Agencies miss self-imposed transparency deadlines

Federal agencies met their self-imposed deadlines on transparency initiatives just over a third of the time , according to a new report.

Under the Open Government Directive, which President Barack Obama issued on Dec. 9, 2009, federal agencies wrote transparency plans and in many cases set themselves deadlines to meet benchmarks in the plans.

The Sunlight Foundation reviewed 184 of those deadlines set by the agencies and found that only 63 deadlines were met, or 34 percent.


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Global Open Government Partnership gets mixed forecasts


Agencies did not meet 79 of the deadlines, or 43 percent of the total. In the remaining 42 cases, 23 percent of the total, the deadlines were either partially met, late, or it was unclear, unknown or undetermined if the deadline had been met. 

For example, the Education Deadline set a timetable for publishing 15 of its datasets to Data.gov. None of the datasets were posted on schedule, resulting in 15 deadlines that were unmet.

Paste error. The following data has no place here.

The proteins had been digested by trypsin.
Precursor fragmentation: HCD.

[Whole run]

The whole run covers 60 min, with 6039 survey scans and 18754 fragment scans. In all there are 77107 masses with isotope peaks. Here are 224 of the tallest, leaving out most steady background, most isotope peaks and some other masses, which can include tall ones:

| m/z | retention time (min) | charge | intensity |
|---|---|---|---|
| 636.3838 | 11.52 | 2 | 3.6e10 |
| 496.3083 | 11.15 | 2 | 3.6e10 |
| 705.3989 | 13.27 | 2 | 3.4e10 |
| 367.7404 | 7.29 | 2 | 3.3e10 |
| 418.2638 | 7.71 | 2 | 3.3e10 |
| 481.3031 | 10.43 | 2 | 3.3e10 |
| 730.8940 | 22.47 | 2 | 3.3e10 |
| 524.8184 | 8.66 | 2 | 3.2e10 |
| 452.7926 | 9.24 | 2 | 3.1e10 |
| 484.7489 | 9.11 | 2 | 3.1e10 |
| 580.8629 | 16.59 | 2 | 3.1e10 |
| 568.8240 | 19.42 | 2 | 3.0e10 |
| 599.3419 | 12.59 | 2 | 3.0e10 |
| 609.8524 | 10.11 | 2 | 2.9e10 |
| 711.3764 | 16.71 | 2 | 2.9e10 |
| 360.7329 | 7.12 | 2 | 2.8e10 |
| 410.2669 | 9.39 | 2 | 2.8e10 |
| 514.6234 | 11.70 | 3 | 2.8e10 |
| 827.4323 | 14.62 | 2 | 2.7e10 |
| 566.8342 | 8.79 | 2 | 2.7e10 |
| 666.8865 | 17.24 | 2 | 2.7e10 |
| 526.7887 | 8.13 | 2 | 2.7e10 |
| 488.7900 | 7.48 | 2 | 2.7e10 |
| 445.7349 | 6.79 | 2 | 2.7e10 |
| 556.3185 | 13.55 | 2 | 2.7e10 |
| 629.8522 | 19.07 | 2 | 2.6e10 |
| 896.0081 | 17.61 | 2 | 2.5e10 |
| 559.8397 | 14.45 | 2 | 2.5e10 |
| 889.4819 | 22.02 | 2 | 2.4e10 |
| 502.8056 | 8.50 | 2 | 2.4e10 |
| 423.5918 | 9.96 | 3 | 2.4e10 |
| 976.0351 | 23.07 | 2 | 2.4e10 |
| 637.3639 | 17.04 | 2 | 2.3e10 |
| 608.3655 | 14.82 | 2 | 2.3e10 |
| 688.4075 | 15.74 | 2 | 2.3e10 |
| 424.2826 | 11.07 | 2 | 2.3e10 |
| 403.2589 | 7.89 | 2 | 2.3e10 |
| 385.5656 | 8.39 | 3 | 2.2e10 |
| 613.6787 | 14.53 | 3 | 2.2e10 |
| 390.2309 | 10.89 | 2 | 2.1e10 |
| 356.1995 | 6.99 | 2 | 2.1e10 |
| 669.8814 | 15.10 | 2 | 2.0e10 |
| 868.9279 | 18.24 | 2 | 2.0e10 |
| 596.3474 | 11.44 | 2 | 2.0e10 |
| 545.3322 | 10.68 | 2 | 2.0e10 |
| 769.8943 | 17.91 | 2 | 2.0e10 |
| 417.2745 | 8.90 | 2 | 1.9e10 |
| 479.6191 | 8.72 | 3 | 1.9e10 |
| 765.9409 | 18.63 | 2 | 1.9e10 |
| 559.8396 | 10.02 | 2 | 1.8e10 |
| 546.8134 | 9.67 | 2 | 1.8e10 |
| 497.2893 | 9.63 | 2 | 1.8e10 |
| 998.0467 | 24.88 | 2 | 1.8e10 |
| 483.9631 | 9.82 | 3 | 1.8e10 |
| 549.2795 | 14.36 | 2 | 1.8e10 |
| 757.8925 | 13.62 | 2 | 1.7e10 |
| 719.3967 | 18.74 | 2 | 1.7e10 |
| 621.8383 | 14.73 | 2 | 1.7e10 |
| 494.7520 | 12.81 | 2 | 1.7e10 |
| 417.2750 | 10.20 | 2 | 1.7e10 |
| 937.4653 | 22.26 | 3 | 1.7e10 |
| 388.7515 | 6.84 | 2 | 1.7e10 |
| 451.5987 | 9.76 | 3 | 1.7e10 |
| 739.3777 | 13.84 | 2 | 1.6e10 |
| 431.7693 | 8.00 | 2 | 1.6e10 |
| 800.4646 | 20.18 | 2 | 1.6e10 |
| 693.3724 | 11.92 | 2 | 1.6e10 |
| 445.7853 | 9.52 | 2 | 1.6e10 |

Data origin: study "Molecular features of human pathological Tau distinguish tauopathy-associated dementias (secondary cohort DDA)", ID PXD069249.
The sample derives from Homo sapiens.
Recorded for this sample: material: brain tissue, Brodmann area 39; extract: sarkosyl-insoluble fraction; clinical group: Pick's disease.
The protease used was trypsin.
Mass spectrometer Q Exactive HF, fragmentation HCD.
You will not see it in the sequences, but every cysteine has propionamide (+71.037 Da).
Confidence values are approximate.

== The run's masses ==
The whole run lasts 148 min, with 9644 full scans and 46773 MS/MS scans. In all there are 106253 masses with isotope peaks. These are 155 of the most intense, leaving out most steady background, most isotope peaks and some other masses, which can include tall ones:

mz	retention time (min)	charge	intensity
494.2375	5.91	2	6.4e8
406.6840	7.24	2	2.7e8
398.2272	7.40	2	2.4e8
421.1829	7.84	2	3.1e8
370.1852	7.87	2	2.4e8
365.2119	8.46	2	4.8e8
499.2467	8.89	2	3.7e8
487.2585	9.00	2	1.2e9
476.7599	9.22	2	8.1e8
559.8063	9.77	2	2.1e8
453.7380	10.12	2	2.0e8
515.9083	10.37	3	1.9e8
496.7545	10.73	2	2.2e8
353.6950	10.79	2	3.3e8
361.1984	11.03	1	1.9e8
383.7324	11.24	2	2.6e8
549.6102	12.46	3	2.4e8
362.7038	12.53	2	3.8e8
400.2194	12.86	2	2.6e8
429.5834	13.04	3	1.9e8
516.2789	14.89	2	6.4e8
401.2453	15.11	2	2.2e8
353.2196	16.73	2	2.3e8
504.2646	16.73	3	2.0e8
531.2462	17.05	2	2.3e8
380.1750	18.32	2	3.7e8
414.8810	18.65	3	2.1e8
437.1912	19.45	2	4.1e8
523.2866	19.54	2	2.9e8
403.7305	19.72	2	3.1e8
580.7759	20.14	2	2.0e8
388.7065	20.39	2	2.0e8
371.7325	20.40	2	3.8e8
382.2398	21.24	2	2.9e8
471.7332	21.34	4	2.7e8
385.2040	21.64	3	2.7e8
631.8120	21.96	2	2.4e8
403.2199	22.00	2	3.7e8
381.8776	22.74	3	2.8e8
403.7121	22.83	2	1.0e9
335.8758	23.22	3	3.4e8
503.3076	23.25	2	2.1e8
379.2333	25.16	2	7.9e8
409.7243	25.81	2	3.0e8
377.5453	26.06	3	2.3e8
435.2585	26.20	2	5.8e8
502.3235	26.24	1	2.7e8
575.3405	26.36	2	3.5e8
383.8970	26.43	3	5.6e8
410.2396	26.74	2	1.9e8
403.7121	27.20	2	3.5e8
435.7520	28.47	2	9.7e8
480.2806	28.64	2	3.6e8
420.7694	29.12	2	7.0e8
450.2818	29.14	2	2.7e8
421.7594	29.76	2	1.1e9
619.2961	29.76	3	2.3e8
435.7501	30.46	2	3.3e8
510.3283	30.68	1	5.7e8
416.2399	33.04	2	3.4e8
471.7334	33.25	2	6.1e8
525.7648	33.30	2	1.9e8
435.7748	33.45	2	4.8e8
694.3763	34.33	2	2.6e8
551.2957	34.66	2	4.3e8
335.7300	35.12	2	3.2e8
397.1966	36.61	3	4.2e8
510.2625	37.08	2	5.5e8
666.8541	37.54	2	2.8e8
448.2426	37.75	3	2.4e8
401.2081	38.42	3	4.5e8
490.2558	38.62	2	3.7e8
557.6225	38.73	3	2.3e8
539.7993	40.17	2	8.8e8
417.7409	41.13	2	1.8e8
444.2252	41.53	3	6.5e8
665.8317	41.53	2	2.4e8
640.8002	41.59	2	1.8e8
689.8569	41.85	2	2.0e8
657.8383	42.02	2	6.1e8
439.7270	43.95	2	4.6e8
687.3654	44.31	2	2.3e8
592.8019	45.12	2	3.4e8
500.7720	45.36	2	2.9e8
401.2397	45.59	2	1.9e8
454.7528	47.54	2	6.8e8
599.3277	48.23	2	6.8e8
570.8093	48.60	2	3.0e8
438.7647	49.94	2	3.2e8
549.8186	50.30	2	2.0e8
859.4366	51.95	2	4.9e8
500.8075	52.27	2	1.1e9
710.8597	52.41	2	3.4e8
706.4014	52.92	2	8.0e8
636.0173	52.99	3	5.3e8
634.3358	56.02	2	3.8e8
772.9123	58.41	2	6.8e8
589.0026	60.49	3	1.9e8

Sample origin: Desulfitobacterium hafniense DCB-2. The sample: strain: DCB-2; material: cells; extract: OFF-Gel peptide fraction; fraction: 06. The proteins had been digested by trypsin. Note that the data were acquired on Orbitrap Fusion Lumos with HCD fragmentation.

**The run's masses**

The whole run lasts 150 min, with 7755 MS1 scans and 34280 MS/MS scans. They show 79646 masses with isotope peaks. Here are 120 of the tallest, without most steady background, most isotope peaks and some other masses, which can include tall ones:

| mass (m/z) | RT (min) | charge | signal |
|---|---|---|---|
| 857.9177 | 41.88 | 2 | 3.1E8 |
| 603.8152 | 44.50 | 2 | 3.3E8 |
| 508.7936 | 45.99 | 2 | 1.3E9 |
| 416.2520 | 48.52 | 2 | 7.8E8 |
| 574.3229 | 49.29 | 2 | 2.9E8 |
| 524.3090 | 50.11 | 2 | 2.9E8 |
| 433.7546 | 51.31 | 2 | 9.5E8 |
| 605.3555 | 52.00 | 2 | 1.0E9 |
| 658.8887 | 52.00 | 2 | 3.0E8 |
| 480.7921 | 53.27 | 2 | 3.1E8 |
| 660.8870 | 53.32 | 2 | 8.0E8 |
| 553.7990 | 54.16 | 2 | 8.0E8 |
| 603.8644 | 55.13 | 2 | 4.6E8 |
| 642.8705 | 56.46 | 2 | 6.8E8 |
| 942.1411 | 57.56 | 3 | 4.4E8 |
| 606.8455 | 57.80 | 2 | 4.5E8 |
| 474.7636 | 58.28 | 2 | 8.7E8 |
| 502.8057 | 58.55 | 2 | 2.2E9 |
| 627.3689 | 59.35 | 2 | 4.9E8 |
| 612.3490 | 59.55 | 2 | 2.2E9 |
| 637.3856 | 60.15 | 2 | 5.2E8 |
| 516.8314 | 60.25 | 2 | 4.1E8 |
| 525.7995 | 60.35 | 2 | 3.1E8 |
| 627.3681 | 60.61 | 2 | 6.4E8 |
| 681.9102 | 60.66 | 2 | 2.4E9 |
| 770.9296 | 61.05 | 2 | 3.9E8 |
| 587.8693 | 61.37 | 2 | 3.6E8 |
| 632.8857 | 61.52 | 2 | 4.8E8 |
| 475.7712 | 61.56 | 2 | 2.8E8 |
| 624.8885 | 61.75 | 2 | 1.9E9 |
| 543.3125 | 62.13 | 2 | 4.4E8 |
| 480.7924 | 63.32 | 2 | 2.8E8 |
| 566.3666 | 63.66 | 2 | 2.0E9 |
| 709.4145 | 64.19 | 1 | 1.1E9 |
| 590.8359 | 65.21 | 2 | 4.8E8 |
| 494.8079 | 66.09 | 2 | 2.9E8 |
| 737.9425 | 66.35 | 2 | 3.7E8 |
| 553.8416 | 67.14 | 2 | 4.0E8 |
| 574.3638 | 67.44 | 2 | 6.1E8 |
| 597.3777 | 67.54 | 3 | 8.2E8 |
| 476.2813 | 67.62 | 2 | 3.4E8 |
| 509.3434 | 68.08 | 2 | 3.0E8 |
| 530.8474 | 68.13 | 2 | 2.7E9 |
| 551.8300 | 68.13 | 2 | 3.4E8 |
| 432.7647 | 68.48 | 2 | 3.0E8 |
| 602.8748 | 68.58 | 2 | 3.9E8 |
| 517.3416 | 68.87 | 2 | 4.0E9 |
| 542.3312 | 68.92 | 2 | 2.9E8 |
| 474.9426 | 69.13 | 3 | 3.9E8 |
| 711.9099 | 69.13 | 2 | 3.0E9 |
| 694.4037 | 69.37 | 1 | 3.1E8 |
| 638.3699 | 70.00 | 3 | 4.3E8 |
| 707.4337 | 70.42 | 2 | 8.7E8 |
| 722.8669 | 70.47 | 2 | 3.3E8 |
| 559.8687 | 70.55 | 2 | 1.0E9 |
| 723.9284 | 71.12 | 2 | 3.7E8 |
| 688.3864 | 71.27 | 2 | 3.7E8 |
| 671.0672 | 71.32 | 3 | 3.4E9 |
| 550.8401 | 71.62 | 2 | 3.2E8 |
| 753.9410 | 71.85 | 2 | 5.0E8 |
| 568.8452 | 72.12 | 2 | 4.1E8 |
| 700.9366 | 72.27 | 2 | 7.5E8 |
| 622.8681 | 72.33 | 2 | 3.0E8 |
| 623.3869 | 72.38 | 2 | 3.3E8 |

“The results are decidedly mixed,” John Wonderlich, policy director for the Sunlight Foundation, wrote on the group’s blog on Dec. 7.

Even agencies that did meet their deadlines “often ... failed to live up to the standards that they set for themselves as a result of the Open Government Directive," Wonderlich wrote.

Some of the agencies, such as the Defense Department, avoided setting transparency deadlines at all for the most part, Wonderlich pointed out. He also scolded the Homeland Security Department for eliminating a deadline midstream, after it had become apparent that the deadline would not be met.

“Perhaps most egregiously, the Department of Homeland Security rescinded part of their plan to post a schedule for new data to be released, and released a new version of the plan scrubbed of that milestone,” Wonderlich wrote.

On a related issue, the White House is seeking public comment on its recently-released U.S. Open Government National Action Plan, which is part of a partnership effort with other nations. The plan outlines 26 initiatives.

“Given the focus of this initiative, we thought it would be most appropriate to invite you to provide input and ideas on best practices and metrics for public participation,” Aneesh Chopra, federal Chief Technology Officer, wrote in the White House blog on Dec. 6.

The deadline for comment is January 3.

About the Author

Alice Lipowicz is a staff writer covering government 2.0, homeland security and other IT policies for Federal Computer Week.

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